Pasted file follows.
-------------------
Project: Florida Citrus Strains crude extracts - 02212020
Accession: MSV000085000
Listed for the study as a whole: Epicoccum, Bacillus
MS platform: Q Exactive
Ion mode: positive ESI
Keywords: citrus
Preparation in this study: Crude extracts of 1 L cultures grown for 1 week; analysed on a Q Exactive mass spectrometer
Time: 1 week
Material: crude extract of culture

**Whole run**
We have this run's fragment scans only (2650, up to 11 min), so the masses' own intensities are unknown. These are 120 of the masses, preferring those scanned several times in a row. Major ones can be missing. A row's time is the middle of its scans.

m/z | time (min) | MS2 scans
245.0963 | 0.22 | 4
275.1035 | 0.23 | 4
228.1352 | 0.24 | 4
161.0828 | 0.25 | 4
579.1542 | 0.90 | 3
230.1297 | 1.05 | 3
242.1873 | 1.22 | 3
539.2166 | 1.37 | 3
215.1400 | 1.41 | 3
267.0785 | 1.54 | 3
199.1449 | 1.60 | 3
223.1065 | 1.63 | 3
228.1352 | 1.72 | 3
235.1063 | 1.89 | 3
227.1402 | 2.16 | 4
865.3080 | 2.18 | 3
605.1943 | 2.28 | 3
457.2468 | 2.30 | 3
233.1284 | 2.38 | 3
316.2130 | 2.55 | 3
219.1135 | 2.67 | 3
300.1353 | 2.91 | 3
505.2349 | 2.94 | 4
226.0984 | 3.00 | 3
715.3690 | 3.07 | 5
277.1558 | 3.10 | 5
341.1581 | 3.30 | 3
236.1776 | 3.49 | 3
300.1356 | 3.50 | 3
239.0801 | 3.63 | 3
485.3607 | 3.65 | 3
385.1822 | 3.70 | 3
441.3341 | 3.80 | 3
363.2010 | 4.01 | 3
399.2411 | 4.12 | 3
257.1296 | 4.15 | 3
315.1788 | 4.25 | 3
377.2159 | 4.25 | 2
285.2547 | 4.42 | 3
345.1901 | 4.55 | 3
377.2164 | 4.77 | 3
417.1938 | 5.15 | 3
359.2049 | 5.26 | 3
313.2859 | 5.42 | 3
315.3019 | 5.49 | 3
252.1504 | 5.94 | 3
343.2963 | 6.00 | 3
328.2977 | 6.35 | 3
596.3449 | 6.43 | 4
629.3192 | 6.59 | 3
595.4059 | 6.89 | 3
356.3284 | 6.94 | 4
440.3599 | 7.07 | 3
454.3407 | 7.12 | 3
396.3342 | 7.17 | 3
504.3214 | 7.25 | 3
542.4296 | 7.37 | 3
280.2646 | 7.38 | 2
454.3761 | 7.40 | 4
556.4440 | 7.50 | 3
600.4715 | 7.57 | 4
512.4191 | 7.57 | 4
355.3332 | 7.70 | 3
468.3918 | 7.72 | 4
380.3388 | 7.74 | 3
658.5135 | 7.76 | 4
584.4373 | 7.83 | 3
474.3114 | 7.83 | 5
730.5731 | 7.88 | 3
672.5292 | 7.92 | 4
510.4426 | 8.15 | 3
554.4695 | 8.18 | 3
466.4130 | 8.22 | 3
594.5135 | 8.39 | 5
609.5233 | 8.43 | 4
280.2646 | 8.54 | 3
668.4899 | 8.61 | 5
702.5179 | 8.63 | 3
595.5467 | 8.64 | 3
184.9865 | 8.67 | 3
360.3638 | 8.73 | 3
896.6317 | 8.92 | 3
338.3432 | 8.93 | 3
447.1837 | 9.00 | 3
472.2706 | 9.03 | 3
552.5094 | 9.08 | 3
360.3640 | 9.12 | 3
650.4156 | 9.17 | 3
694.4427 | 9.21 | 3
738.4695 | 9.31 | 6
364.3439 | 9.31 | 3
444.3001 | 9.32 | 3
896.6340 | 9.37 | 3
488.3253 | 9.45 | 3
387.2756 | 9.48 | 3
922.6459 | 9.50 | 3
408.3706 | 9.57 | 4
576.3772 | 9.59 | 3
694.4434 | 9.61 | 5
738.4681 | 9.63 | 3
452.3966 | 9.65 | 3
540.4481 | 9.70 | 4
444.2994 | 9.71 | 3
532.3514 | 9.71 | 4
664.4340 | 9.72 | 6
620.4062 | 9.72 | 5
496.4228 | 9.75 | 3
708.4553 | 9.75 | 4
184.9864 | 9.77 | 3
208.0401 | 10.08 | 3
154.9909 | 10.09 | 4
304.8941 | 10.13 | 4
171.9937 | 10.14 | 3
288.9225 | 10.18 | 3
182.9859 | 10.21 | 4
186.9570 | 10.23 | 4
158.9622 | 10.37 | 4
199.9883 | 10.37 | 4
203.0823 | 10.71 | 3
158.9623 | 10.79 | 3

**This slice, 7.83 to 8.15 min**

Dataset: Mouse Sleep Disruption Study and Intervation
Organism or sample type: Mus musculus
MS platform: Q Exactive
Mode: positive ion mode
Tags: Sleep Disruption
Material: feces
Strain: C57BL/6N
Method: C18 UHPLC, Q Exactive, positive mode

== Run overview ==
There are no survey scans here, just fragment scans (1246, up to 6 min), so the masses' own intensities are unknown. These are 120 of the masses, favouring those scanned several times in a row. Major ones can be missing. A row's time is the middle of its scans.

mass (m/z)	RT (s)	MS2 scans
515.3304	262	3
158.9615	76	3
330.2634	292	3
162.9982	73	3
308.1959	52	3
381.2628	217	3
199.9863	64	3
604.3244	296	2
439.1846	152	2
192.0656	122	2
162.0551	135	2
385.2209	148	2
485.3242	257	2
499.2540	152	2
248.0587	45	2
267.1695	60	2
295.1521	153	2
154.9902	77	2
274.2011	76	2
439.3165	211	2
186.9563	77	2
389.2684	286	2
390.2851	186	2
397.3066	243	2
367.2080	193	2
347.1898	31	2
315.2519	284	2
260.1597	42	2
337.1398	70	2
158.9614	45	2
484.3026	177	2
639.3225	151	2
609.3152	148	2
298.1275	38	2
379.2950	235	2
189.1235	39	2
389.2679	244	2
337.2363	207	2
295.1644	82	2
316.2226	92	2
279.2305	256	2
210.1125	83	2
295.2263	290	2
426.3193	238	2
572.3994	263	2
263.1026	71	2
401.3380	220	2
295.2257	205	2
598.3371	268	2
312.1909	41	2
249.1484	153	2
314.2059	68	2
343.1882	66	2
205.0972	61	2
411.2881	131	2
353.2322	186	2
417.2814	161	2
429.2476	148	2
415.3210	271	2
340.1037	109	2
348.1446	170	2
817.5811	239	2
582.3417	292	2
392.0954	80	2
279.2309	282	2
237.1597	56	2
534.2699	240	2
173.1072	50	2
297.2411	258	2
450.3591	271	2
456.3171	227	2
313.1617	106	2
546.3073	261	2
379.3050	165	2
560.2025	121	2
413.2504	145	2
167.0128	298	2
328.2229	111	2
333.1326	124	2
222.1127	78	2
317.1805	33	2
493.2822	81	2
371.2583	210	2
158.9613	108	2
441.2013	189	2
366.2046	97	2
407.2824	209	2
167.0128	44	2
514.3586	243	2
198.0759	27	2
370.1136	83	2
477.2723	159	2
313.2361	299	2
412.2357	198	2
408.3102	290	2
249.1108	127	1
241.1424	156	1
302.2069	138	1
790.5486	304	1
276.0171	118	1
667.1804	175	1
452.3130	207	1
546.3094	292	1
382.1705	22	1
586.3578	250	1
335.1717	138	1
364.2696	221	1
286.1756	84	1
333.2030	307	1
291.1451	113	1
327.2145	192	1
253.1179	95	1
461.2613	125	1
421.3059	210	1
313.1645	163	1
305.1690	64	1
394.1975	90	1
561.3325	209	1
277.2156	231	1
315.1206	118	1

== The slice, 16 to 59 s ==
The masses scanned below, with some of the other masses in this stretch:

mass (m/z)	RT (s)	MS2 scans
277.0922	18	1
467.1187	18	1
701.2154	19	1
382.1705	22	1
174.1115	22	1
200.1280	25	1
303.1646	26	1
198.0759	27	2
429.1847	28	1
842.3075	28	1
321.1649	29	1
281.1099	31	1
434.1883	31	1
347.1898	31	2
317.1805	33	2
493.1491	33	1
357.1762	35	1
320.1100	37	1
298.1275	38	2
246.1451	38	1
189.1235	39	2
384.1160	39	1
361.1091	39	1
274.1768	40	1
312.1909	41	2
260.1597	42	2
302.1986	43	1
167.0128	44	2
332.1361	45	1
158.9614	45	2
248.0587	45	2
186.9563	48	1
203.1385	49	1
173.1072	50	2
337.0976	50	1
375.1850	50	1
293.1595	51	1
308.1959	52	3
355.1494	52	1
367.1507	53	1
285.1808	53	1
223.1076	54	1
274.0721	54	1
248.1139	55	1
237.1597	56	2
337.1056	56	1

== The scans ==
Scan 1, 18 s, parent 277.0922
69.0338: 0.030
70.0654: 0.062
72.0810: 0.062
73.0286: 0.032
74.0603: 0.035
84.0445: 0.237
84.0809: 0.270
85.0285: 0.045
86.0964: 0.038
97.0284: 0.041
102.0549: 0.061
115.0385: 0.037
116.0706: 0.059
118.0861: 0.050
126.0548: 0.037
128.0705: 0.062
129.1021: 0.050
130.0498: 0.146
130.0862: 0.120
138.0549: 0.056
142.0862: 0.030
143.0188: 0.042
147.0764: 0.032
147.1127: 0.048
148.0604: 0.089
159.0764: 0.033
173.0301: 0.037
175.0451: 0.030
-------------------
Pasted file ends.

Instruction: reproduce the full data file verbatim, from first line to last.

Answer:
Project: Florida Citrus Strains crude extracts - 02212020
Accession: MSV000085000
Listed for the study as a whole: Epicoccum, Bacillus
MS platform: Q Exactive
Ion mode: positive ESI
Keywords: citrus
Preparation in this study: Crude extracts of 1 L cultures grown for 1 week; analysed on a Q Exactive mass spectrometer
Time: 1 week
Material: crude extract of culture

**Whole run**
We have this run's fragment scans only (2650, up to 11 min), so the masses' own intensities are unknown. These are 120 of the masses, preferring those scanned several times in a row. Major ones can be missing. A row's time is the middle of its scans.

m/z | time (min) | MS2 scans
245.0963 | 0.22 | 4
275.1035 | 0.23 | 4
228.1352 | 0.24 | 4
161.0828 | 0.25 | 4
579.1542 | 0.90 | 3
230.1297 | 1.05 | 3
242.1873 | 1.22 | 3
539.2166 | 1.37 | 3
215.1400 | 1.41 | 3
267.0785 | 1.54 | 3
199.1449 | 1.60 | 3
223.1065 | 1.63 | 3
228.1352 | 1.72 | 3
235.1063 | 1.89 | 3
227.1402 | 2.16 | 4
865.3080 | 2.18 | 3
605.1943 | 2.28 | 3
457.2468 | 2.30 | 3
233.1284 | 2.38 | 3
316.2130 | 2.55 | 3
219.1135 | 2.67 | 3
300.1353 | 2.91 | 3
505.2349 | 2.94 | 4
226.0984 | 3.00 | 3
715.3690 | 3.07 | 5
277.1558 | 3.10 | 5
341.1581 | 3.30 | 3
236.1776 | 3.49 | 3
300.1356 | 3.50 | 3
239.0801 | 3.63 | 3
485.3607 | 3.65 | 3
385.1822 | 3.70 | 3
441.3341 | 3.80 | 3
363.2010 | 4.01 | 3
399.2411 | 4.12 | 3
257.1296 | 4.15 | 3
315.1788 | 4.25 | 3
377.2159 | 4.25 | 2
285.2547 | 4.42 | 3
345.1901 | 4.55 | 3
377.2164 | 4.77 | 3
417.1938 | 5.15 | 3
359.2049 | 5.26 | 3
313.2859 | 5.42 | 3
315.3019 | 5.49 | 3
252.1504 | 5.94 | 3
343.2963 | 6.00 | 3
328.2977 | 6.35 | 3
596.3449 | 6.43 | 4
629.3192 | 6.59 | 3
595.4059 | 6.89 | 3
356.3284 | 6.94 | 4
440.3599 | 7.07 | 3
454.3407 | 7.12 | 3
396.3342 | 7.17 | 3
504.3214 | 7.25 | 3
542.4296 | 7.37 | 3
280.2646 | 7.38 | 2
454.3761 | 7.40 | 4
556.4440 | 7.50 | 3
600.4715 | 7.57 | 4
512.4191 | 7.57 | 4
355.3332 | 7.70 | 3
468.3918 | 7.72 | 4
380.3388 | 7.74 | 3
658.5135 | 7.76 | 4
584.4373 | 7.83 | 3
474.3114 | 7.83 | 5
730.5731 | 7.88 | 3
672.5292 | 7.92 | 4
510.4426 | 8.15 | 3
554.4695 | 8.18 | 3
466.4130 | 8.22 | 3
594.5135 | 8.39 | 5
609.5233 | 8.43 | 4
280.2646 | 8.54 | 3
668.4899 | 8.61 | 5
702.5179 | 8.63 | 3
595.5467 | 8.64 | 3
184.9865 | 8.67 | 3
360.3638 | 8.73 | 3
896.6317 | 8.92 | 3
338.3432 | 8.93 | 3
447.1837 | 9.00 | 3
472.2706 | 9.03 | 3
552.5094 | 9.08 | 3
360.3640 | 9.12 | 3
650.4156 | 9.17 | 3
694.4427 | 9.21 | 3
738.4695 | 9.31 | 6
364.3439 | 9.31 | 3
444.3001 | 9.32 | 3
896.6340 | 9.37 | 3
488.3253 | 9.45 | 3
387.2756 | 9.48 | 3
922.6459 | 9.50 | 3
408.3706 | 9.57 | 4
576.3772 | 9.59 | 3
694.4434 | 9.61 | 5
738.4681 | 9.63 | 3
452.3966 | 9.65 | 3
540.4481 | 9.70 | 4
444.2994 | 9.71 | 3
532.3514 | 9.71 | 4
664.4340 | 9.72 | 6
620.4062 | 9.72 | 5
496.4228 | 9.75 | 3
708.4553 | 9.75 | 4
184.9864 | 9.77 | 3
208.0401 | 10.08 | 3
154.9909 | 10.09 | 4
304.8941 | 10.13 | 4
171.9937 | 10.14 | 3
288.9225 | 10.18 | 3
182.9859 | 10.21 | 4
186.9570 | 10.23 | 4
158.9622 | 10.37 | 4
199.9883 | 10.37 | 4
203.0823 | 10.71 | 3
158.9623 | 10.79 | 3

**This slice, 7.83 to 8.15 min**

Dataset: Mouse Sleep Disruption Study and Intervation
Organism or sample type: Mus musculus
MS platform: Q Exactive
Mode: positive ion mode
Tags: Sleep Disruption
Material: feces
Strain: C57BL/6N
Method: C18 UHPLC, Q Exactive, positive mode

== Run overview ==
There are no survey scans here, just fragment scans (1246, up to 6 min), so the masses' own intensities are unknown. These are 120 of the masses, favouring those scanned several times in a row. Major ones can be missing. A row's time is the middle of its scans.

mass (m/z)	RT (s)	MS2 scans
515.3304	262	3
158.9615	76	3
330.2634	292	3
162.9982	73	3
308.1959	52	3
381.2628	217	3
199.9863	64	3
604.3244	296	2
439.1846	152	2
192.0656	122	2
162.0551	135	2
385.2209	148	2
485.3242	257	2
499.2540	152	2
248.0587	45	2
267.1695	60	2
295.1521	153	2
154.9902	77	2
274.2011	76	2
439.3165	211	2
186.9563	77	2
389.2684	286	2
390.2851	186	2
397.3066	243	2
367.2080	193	2
347.1898	31	2
315.2519	284	2
260.1597	42	2
337.1398	70	2
158.9614	45	2
484.3026	177	2
639.3225	151	2
609.3152	148	2
298.1275	38	2
379.2950	235	2
189.1235	39	2
389.2679	244	2
337.2363	207	2
295.1644	82	2
316.2226	92	2
279.2305	256	2
210.1125	83	2
295.2263	290	2
426.3193	238	2
572.3994	263	2
263.1026	71	2
401.3380	220	2
295.2257	205	2
598.3371	268	2
312.1909	41	2
249.1484	153	2
314.2059	68	2
343.1882	66	2
205.0972	61	2
411.2881	131	2
353.2322	186	2
417.2814	161	2
429.2476	148	2
415.3210	271	2
340.1037	109	2
348.1446	170	2
817.5811	239	2
582.3417	292	2
392.0954	80	2
279.2309	282	2
237.1597	56	2
534.2699	240	2
173.1072	50	2
297.2411	258	2
450.3591	271	2
456.3171	227	2
313.1617	106	2
546.3073	261	2
379.3050	165	2
560.2025	121	2
413.2504	145	2
167.0128	298	2
328.2229	111	2
333.1326	124	2
222.1127	78	2
317.1805	33	2
493.2822	81	2
371.2583	210	2
158.9613	108	2
441.2013	189	2
366.2046	97	2
407.2824	209	2
167.0128	44	2
514.3586	243	2
198.0759	27	2
370.1136	83	2
477.2723	159	2
313.2361	299	2
412.2357	198	2
408.3102	290	2
249.1108	127	1
241.1424	156	1
302.2069	138	1
790.5486	304	1
276.0171	118	1
667.1804	175	1
452.3130	207	1
546.3094	292	1
382.1705	22	1
586.3578	250	1
335.1717	138	1
364.2696	221	1
286.1756	84	1
333.2030	307	1
291.1451	113	1
327.2145	192	1
253.1179	95	1
461.2613	125	1
421.3059	210	1
313.1645	163	1
305.1690	64	1
394.1975	90	1
561.3325	209	1
277.2156	231	1
315.1206	118	1

== The slice, 16 to 59 s ==
The masses scanned below, with some of the other masses in this stretch:

mass (m/z)	RT (s)	MS2 scans
277.0922	18	1
467.1187	18	1
701.2154	19	1
382.1705	22	1
174.1115	22	1
200.1280	25	1
303.1646	26	1
198.0759	27	2
429.1847	28	1
842.3075	28	1
321.1649	29	1
281.1099	31	1
434.1883	31	1
347.1898	31	2
317.1805	33	2
493.1491	33	1
357.1762	35	1
320.1100	37	1
298.1275	38	2
246.1451	38	1
189.1235	39	2
384.1160	39	1
361.1091	39	1
274.1768	40	1
312.1909	41	2
260.1597	42	2
302.1986	43	1
167.0128	44	2
332.1361	45	1
158.9614	45	2
248.0587	45	2
186.9563	48	1
203.1385	49	1
173.1072	50	2
337.0976	50	1
375.1850	50	1
293.1595	51	1
308.1959	52	3
355.1494	52	1
367.1507	53	1
285.1808	53	1
223.1076	54	1
274.0721	54	1
248.1139	55	1
237.1597	56	2
337.1056	56	1

== The scans ==
Scan 1, 18 s, parent 277.0922
69.0338: 0.030
70.0654: 0.062
72.0810: 0.062
73.0286: 0.032
74.0603: 0.035
84.0445: 0.237
84.0809: 0.270
85.0285: 0.045
86.0964: 0.038
97.0284: 0.041
102.0549: 0.061
115.0385: 0.037
116.0706: 0.059
118.0861: 0.050
126.0548: 0.037
128.0705: 0.062
129.1021: 0.050
130.0498: 0.146
130.0862: 0.120
138.0549: 0.056
142.0862: 0.030
143.0188: 0.042
147.0764: 0.032
147.1127: 0.048
148.0604: 0.089
159.0764: 0.033
173.0301: 0.037
175.0451: 0.030